Bulletstorm: Full Clip Edition Review (PS4)

Bulletstorm was originally released as a futuristic first person shooter on the PS3, PC and Xbox 360 in 2011. The game was praised for its unique implementation of the whip and kick mechanics that added a new twist to the standard shooting in an FPS. Sadly the sales weren’t as strong as expected and the game quickly faded into oblivion, only to emerge as a cult classic among the fans.

Bulletstorm: Full Clip Edition is an attempt to give the series another chance on the current generation consoles while the updated version of the game is also released for PC. This updated version is being marketed as a remaster of the game that revamps the visuals and adds Duke Nukem as a playable character, which changes some of the conversations in the game since Duke has his own dialogue and voice acting implemented.

If you originally played the game on PS3 and Xbox 360, the biggest change this time is perhaps the addition of 60 FPS as the standard. This means the game plays much more smoother now and with improved visuals, that might be a mixed bag for some people, it is clearly the way to experience the game on consoles. However the improvements to the visuals are just not enough to recommend the game with its current price tag, which is $59.99 on all platforms.

This is a rather strange price choice to pick here for a remaster and something that diminishes the good will for the game. I mean we have recently reviewed another remaster for the PS4, Kingdom Hearts HD 1.5+2.5 Remix, that included 4 remastered games, 4K resolution, 60 FPS and 2 in-game cutscene based movies, all for the price of $49.99. Compared to Kingdom Hearts, Bulletstorm: Full Clip Edition includes slightly remastered visuals, 60 fps and 4K support. There is also the cameo for Duke Nukem which is something that we will tackle later, but it is not worth the price to pay $59.99 at launch.

What makes Bulletstorm stand out apart from other shooters is its well written cast of characters, comedic value of its story that is not afraid to throw a joke or two even during some of the more serious moments in the game, and the addictive skill-shot gameplay that basically encourages the player to use the game’s whip and kick mechanic to their best of ability in order to torture and kill the enemies.

Most of the standard first person shooters usually revolve around shoot and cover based approach but in Bulletstorm, you are encouraged to stand out in the clear while creatively using the whip to pull enemies from behind cover and then proceed to throw them to a trap that can either electrocute or pierce them. This dynamic works really well in the battle system making it far more engaging than your standard shooter. It is satisfying to kick and pierce an enemy on metal or think of ways of unlocking the hundreds of skill-shots.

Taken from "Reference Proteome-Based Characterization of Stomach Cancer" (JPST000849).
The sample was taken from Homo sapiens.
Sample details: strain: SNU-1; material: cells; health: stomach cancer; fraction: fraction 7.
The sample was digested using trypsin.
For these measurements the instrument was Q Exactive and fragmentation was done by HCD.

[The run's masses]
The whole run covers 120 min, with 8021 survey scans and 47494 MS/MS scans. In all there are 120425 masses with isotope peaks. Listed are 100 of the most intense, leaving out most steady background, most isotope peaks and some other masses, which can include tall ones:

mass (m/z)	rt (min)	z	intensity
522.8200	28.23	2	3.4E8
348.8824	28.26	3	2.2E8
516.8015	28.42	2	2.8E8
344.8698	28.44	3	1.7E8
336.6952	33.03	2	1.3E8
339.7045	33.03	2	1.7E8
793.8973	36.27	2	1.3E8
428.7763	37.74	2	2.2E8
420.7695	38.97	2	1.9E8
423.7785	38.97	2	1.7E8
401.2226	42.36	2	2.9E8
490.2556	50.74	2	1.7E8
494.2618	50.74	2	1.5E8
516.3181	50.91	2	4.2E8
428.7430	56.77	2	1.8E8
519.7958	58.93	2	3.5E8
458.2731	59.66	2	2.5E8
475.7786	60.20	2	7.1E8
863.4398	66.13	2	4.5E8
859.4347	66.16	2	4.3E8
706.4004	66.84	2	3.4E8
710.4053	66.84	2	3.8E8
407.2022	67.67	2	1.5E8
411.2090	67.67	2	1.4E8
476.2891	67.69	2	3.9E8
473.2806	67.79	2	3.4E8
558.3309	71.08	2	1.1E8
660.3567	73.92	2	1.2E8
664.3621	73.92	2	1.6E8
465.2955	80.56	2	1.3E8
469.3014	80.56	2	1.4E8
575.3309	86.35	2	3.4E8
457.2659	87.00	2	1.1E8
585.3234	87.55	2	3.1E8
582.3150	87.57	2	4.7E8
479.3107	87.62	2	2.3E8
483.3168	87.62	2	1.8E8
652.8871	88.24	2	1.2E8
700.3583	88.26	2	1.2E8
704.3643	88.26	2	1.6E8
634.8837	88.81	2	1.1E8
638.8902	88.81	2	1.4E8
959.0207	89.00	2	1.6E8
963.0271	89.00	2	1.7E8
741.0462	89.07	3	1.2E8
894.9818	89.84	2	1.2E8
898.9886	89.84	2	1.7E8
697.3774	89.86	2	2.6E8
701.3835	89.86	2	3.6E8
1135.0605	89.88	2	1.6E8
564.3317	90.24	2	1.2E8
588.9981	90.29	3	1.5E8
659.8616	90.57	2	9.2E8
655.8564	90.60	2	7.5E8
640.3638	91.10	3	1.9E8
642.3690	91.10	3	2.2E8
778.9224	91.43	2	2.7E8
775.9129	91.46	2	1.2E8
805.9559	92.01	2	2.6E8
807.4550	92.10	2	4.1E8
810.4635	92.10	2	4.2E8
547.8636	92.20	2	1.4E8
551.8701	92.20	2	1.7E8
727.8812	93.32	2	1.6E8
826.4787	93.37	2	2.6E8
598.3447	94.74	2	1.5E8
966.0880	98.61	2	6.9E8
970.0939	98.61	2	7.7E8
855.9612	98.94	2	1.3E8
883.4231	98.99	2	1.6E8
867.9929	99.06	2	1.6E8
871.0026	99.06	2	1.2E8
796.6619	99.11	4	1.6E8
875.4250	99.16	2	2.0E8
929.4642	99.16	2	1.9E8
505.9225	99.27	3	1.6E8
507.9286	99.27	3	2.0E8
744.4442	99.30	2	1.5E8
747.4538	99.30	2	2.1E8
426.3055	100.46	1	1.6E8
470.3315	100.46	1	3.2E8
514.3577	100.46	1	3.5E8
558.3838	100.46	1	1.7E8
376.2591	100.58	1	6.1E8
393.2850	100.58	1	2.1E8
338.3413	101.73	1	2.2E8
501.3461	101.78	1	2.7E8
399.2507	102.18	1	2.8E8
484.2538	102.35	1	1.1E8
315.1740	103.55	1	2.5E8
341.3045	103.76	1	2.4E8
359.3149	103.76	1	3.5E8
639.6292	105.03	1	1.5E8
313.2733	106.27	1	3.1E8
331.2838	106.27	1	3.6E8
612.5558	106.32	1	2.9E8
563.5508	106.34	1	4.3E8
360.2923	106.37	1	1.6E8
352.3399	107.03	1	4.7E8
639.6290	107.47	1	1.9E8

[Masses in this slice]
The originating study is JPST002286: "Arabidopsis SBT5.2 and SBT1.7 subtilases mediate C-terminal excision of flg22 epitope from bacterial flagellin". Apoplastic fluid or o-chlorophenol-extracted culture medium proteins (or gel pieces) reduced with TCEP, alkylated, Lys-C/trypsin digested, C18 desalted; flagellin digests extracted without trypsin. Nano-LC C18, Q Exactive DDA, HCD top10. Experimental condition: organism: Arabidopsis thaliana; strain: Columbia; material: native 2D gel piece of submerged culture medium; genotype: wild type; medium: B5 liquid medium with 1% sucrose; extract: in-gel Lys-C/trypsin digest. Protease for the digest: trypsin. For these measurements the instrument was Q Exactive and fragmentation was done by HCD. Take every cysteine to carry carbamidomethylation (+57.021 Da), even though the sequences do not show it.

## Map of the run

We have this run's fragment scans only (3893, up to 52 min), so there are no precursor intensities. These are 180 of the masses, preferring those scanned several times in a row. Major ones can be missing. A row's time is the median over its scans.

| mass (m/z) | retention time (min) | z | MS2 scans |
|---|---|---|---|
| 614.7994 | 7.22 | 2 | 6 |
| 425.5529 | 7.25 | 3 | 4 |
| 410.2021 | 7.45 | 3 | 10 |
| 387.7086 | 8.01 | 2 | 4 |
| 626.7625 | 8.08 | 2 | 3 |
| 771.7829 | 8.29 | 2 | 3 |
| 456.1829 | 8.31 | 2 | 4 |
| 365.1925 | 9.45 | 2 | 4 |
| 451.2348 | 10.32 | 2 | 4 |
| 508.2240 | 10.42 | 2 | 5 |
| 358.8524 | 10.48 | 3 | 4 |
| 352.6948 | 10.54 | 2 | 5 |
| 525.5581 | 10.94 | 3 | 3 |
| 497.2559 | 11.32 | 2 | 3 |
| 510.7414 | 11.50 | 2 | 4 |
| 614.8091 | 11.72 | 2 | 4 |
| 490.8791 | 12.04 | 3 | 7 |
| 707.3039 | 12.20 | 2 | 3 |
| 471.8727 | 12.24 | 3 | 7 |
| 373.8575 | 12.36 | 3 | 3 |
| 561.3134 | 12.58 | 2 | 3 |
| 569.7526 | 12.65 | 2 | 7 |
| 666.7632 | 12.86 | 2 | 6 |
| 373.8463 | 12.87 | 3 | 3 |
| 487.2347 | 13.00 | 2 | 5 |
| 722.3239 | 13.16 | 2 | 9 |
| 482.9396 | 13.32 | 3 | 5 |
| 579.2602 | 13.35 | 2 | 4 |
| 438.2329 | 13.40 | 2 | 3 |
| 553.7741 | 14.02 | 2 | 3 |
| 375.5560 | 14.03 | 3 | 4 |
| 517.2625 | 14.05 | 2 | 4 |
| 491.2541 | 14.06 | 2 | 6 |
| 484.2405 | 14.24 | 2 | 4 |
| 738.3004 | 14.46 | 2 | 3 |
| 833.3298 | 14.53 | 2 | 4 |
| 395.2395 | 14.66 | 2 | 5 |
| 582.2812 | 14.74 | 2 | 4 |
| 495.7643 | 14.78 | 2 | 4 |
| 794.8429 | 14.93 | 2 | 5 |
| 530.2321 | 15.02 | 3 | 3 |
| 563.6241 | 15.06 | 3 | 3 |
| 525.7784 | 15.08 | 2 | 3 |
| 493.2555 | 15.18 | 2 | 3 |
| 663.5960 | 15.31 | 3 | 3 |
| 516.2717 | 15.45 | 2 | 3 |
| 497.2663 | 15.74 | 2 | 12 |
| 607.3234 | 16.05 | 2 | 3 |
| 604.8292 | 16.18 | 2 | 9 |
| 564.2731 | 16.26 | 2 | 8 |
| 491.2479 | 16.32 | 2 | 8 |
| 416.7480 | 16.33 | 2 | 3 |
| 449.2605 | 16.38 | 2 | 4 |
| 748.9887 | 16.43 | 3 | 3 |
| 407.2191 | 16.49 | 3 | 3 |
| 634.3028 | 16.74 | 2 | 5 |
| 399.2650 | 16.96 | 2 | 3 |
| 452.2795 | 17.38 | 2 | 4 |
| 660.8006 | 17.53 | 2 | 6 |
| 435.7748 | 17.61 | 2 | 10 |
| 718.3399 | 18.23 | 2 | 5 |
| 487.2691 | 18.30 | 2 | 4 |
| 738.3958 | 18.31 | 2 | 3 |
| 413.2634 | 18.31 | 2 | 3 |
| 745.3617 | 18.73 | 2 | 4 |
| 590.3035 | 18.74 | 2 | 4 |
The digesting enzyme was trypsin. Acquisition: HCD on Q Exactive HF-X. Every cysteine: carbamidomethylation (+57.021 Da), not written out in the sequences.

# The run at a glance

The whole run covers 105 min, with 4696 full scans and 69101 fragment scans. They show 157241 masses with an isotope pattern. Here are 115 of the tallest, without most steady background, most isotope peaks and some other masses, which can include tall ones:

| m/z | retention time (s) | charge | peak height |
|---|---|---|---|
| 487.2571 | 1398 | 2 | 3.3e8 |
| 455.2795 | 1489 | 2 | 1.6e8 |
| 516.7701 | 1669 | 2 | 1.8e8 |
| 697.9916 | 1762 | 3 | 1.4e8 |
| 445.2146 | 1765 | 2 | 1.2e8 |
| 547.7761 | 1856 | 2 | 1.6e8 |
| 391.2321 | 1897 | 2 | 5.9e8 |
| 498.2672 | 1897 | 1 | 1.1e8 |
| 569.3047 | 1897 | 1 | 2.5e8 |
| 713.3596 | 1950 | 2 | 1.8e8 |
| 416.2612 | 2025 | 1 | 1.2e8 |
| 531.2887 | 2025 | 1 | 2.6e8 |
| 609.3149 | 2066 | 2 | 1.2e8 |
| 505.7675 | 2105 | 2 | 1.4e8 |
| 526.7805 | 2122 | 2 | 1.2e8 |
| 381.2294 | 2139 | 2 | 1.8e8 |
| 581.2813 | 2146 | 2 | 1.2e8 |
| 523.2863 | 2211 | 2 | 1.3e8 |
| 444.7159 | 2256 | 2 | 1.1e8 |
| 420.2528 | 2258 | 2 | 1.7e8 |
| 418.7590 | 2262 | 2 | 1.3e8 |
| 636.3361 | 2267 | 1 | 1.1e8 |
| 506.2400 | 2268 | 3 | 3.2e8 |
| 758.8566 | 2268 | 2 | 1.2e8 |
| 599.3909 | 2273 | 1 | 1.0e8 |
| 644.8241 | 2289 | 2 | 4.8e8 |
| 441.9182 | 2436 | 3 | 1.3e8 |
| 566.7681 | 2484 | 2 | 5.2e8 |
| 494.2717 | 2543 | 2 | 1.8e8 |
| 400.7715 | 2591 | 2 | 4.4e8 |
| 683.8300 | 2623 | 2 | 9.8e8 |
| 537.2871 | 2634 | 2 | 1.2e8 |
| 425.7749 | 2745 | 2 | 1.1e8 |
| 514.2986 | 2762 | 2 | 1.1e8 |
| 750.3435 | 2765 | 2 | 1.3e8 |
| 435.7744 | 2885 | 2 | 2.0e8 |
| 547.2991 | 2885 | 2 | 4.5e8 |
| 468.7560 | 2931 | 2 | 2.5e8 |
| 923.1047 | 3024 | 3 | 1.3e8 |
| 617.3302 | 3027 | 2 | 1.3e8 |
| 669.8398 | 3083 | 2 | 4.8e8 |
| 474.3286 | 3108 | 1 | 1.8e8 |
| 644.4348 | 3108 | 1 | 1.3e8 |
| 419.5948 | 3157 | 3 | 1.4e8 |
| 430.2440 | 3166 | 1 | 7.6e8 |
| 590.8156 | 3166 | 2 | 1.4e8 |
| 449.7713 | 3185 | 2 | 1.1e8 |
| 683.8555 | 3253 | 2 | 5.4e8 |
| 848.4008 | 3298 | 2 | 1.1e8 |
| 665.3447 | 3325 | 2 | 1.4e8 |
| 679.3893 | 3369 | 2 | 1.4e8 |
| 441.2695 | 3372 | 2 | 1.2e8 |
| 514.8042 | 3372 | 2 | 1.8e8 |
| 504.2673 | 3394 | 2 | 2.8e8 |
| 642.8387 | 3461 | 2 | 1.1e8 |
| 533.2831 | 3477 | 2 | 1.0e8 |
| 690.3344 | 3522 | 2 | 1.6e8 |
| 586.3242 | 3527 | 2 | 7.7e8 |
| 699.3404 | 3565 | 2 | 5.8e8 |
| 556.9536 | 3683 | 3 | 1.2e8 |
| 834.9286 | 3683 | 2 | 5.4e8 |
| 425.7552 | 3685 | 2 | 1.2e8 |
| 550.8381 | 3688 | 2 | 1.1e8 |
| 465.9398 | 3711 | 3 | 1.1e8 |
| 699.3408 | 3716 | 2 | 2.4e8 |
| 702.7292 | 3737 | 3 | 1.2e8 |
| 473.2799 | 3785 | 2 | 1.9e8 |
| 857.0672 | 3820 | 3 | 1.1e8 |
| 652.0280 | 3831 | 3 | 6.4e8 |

The game goes through some incredible set pieces where you are chased through sand by a giant rolling ball of steel or an enormous monster. These set pieces are fun and show the potential of what to expect from such a fun combat system. While the game has plenty of moments to shine, there are also some dull moments particularly during the end, when the developers fail to keep the quality of it consistent with the rest of the game. It is admittedly a fun game but albeit one that has its fair share of flaws.

Bulletstorm: Full Clip Edition also supports skill-based multiplayer and the new addition to the Full Clip edition is the inclusion of an Overkill mode that can be unlocked after completing the main campaign. Aside from that, there is an Anarchy mode featuring co-op that appears to be inspired from the Horde mode of Gears of War series. There is also the Echoes mode which rehashes some of the main story missions for co-op play. The thing that doesn’t work here is that the map variety is not that great and the gameplay can get repetitive in multiplayer, which means there is no reason to keep playing it after the initial few hours.

This brings us to the major addition to this remaster, and one that has been marketed a lot – Duke Nukem as an unlockable character. Unfortunately at the time of writing this review, Gearbox is still working on implementing proper lip sync and animations for Duke Nukem in the game. While it is true that the characters is incorporated in the game’s story and has his own set of special dialogue and voice over in the game, he often feels like a forced addition instead of something that was carefully designed for the main game. So in term of the impact he carries on the game, it is a mixed bag,. Depending on how much you love the character, you can either hate him or enjoy him as a playable character.

Bulletstorm: Full Clip Edition Review (PS4)

Game Reviewed on: PS4

Game description: Bulletstorm is a 2011 first-person shooter video game made by Polish developer People Can Fly and the American company Epic Games, and is published by Electronic Arts for the PlayStation 3, Xbox 360 and Microsoft Windows. It was re-released for the PS4, Xbox One and PC in 2017.


Bulletstorm Full Clip Edition is a soulless remaster but despite its lack of new content, the core of the game is still solid and despite the dated visuals, the gameplay still holds up well making for one of the most entertaining first person shooter.


Danial Arshad Khan

Founder of GearNuke.
Follow him on Twitter

View all posts